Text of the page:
- Was ist Wissensmangement?
- Open Journal of Knowledge Management
- Barriers in intercultural knowledge sharing. Learning’s from an international plant engineering project
By Ines Kaps
- Knowledge management in virtual communities
By Dirk Langenberg and Melanie Welker
- How knowledge may be successfully developed across cultural boundaries
By Michael Fegerl, Wilfried Wieden
- Barriers for an efficient Management of Knowledge: Experiences from a Southern African Organisation
By Norbert Herrmann
- Knowledge sharing and cross-boundary collaboration in an European Union social research organisation: Is cultural diversity a key factor?
By Barbara Schmidt-Abbey
Editorial - Knowledge Management Beyond Borders
Globalization and Cultural Identity16. Mai 2011 von Steffen Doberstein
Although internationalization and globalization have become key topics over the past years, little attention has been given to these issues in knowledge management literature. However, we think international knowledge management will become more and more a daily task. International teams are a big challenge for knowledge managers. That’s why we chose the topic for the current Open Journal edition.
International topic – international language, the articles submitted for this Open Journal were supposed to be written in English to reach a broad international audience. However, we must admit that we did not attract the international knowledge management community’s attention as we wished for. A large number of this Open Journal’s articles were written by authors whose native tongue is German. Anyway, this Open Journal is published for an international audience. Or is international knowledge management not as specific as we thought? I was surprised finding “old friends” of knowledge management among those who submitted a paper. The described problems are very similar to the problems within a “national” organization. And if authors refer to problems with international aspects, the solution, too, is already well-known. Of course, typical problems do not disappear and why should someone reinvent the wheel, if there is a proper solution? Let us cite two of the authors. Norbert Herrmann: “As a German in southern Africa, the author implicitly uncovers ‘cultural differences’ but also uncovers barriers concerning technology, content, processes and routines, some of them interlinked to ‘cultural differences’.“ M./Fegerl/W.Wieden: “Experts from specific domains such as biology or measurement technology did not face serious problems in negotiating knowledge standards within their domain across cultural boundaries, but often had difficulty to make their expertise accessible to experts from other domains (non-experts from their point of view).”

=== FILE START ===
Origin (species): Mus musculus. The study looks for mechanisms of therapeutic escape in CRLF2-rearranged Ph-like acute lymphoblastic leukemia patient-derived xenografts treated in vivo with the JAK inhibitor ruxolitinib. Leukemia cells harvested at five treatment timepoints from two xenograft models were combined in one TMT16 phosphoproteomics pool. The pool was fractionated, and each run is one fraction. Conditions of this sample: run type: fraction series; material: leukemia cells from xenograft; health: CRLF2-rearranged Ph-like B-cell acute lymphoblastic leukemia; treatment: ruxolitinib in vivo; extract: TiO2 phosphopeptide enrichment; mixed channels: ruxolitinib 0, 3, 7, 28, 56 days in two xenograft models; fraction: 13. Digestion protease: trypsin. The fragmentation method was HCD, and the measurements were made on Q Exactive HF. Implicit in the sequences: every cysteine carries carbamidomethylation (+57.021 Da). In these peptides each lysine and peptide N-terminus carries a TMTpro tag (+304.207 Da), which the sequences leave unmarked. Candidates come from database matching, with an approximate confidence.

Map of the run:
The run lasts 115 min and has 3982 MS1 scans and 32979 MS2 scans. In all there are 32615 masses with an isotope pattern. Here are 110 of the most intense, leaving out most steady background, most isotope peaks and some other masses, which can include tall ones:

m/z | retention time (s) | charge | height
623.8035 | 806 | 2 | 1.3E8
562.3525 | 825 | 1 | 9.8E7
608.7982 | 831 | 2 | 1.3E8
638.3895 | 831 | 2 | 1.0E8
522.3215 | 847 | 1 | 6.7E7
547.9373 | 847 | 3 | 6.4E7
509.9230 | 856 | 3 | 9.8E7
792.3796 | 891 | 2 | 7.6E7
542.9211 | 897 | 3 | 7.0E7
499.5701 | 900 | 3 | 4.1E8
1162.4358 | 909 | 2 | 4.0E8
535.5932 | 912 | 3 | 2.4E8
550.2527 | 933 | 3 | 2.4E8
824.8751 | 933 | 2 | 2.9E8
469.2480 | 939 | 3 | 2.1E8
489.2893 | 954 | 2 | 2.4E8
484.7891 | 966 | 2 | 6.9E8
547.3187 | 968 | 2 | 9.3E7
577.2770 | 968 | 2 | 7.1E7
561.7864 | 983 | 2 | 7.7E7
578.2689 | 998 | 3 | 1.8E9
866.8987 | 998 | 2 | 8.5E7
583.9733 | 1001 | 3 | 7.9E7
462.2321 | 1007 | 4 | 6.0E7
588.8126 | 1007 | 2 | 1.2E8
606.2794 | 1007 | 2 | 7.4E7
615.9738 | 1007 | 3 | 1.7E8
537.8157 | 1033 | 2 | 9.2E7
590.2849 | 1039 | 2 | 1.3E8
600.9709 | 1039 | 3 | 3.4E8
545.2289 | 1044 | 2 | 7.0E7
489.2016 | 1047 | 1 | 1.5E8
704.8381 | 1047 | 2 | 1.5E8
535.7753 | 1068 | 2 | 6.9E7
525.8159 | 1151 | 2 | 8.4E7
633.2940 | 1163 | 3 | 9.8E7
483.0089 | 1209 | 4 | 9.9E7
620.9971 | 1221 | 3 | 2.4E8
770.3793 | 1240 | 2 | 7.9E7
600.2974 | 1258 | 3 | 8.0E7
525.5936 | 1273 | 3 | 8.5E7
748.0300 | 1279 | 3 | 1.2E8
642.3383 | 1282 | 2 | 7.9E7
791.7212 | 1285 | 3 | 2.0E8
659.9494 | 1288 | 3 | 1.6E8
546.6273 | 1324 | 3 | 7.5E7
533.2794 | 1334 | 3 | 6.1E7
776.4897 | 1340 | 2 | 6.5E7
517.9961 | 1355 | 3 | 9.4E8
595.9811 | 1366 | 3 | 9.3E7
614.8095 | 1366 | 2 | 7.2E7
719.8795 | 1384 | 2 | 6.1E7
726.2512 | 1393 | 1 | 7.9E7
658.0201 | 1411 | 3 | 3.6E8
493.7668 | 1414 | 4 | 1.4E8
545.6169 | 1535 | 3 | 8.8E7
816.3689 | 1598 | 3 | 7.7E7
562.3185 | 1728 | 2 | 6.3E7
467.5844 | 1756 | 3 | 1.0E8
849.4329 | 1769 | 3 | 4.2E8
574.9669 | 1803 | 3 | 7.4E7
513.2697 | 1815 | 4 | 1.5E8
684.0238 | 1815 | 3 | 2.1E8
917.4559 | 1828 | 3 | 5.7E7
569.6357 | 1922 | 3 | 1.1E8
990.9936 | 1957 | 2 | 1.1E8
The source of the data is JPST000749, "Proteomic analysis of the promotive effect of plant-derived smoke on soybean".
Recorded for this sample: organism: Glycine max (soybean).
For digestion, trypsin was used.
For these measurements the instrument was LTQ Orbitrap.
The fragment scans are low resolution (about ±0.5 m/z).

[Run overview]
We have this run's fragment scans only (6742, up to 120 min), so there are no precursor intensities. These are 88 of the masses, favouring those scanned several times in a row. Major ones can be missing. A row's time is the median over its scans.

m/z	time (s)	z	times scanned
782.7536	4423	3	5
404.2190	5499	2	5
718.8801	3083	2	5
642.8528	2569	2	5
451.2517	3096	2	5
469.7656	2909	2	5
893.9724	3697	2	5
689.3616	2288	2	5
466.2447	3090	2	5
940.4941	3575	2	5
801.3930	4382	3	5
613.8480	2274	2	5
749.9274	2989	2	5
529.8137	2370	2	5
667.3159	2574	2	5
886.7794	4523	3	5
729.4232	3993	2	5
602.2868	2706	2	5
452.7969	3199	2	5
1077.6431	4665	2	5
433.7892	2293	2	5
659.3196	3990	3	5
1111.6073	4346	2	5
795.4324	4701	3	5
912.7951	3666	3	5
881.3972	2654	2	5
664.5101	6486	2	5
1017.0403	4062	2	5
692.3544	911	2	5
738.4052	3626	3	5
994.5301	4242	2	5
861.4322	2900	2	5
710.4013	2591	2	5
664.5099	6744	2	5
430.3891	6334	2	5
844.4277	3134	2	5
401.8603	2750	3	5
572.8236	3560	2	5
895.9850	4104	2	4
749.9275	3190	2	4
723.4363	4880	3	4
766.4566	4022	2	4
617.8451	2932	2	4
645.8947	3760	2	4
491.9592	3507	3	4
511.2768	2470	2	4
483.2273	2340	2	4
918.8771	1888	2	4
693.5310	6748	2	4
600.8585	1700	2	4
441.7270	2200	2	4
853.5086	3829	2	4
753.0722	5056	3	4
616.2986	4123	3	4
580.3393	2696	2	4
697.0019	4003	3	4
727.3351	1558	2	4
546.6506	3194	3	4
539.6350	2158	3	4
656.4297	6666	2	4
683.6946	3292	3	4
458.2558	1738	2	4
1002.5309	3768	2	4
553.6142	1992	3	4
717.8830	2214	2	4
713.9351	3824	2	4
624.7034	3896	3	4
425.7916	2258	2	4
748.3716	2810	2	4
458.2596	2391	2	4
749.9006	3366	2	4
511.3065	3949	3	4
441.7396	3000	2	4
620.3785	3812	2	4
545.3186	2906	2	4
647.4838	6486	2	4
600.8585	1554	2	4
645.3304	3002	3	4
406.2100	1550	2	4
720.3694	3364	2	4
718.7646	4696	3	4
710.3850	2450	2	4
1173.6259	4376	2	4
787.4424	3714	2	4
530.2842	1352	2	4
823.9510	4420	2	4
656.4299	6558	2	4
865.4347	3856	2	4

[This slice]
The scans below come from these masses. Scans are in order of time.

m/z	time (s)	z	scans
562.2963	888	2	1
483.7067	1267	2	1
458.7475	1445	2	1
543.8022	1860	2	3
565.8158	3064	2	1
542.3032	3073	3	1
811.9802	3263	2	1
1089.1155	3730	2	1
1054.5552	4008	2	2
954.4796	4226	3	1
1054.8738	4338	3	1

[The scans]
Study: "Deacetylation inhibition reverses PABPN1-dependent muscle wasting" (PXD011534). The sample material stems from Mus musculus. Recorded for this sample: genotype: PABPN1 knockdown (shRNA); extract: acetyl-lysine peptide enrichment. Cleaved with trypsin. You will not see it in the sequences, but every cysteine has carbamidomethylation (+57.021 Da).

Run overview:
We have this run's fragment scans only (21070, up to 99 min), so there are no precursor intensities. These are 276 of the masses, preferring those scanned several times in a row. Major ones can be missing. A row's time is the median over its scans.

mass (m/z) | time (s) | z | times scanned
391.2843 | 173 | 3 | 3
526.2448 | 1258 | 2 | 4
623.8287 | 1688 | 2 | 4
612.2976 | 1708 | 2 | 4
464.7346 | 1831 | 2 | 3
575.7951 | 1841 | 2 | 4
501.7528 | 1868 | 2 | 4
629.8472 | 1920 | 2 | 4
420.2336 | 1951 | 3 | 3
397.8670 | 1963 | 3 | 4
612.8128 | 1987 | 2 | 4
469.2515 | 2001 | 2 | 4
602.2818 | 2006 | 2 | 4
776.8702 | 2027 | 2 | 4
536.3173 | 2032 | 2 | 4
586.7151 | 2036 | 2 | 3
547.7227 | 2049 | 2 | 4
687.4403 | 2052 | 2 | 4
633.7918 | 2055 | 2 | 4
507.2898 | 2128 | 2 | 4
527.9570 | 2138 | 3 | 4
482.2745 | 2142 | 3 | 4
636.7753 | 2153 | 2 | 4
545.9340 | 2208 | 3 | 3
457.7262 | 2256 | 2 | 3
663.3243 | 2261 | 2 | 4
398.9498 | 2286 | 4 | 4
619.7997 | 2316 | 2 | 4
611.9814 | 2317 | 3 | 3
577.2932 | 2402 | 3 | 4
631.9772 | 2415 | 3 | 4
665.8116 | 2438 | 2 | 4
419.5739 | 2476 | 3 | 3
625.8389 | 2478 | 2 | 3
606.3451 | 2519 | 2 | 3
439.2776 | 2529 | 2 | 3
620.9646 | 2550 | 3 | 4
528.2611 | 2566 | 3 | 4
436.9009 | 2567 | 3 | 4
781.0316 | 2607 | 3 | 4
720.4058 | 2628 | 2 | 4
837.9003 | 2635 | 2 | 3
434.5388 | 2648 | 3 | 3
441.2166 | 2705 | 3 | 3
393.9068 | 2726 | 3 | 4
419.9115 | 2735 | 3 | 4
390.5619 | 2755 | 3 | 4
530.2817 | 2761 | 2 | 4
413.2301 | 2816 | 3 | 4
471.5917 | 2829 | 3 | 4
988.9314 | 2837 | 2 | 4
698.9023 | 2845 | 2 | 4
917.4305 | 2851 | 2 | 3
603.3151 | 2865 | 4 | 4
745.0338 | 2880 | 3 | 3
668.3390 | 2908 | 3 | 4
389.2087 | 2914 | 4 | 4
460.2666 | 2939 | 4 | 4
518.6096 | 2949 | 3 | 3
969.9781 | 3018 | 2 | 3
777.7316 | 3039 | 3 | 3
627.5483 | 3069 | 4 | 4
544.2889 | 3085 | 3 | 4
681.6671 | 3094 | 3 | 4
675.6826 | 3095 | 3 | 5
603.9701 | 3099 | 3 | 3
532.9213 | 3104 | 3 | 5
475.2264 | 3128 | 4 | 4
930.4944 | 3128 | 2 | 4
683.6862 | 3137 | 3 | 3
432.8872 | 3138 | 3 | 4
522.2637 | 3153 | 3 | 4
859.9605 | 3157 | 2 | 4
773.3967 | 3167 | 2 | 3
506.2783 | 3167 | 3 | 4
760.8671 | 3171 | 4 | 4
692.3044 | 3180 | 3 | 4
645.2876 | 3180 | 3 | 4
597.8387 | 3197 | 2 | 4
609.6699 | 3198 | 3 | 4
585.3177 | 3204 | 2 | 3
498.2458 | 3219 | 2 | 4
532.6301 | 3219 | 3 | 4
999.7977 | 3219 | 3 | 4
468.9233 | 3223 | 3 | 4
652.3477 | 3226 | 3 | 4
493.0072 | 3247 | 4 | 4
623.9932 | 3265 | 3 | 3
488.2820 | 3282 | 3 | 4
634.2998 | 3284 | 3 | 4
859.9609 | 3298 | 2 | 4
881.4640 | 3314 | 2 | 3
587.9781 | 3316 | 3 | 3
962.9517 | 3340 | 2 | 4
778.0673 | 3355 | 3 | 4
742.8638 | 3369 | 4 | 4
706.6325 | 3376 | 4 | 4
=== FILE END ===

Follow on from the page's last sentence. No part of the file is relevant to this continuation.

After all, I think we do not need a new theory for handling knowledge transfer problems between different national cultures, but it is very helpful to have the experiences of practiced people (at best the predecessor). However, form your own opinion and read the chosen papers.
Most of articles are case studies. The authors are practitioners and write about their (subjective) experiences in international projects or international organizations but with profound theoretical knowledge.
Enjoy our Open Journal of (International) Knowledge Management and learn from the experiences of others!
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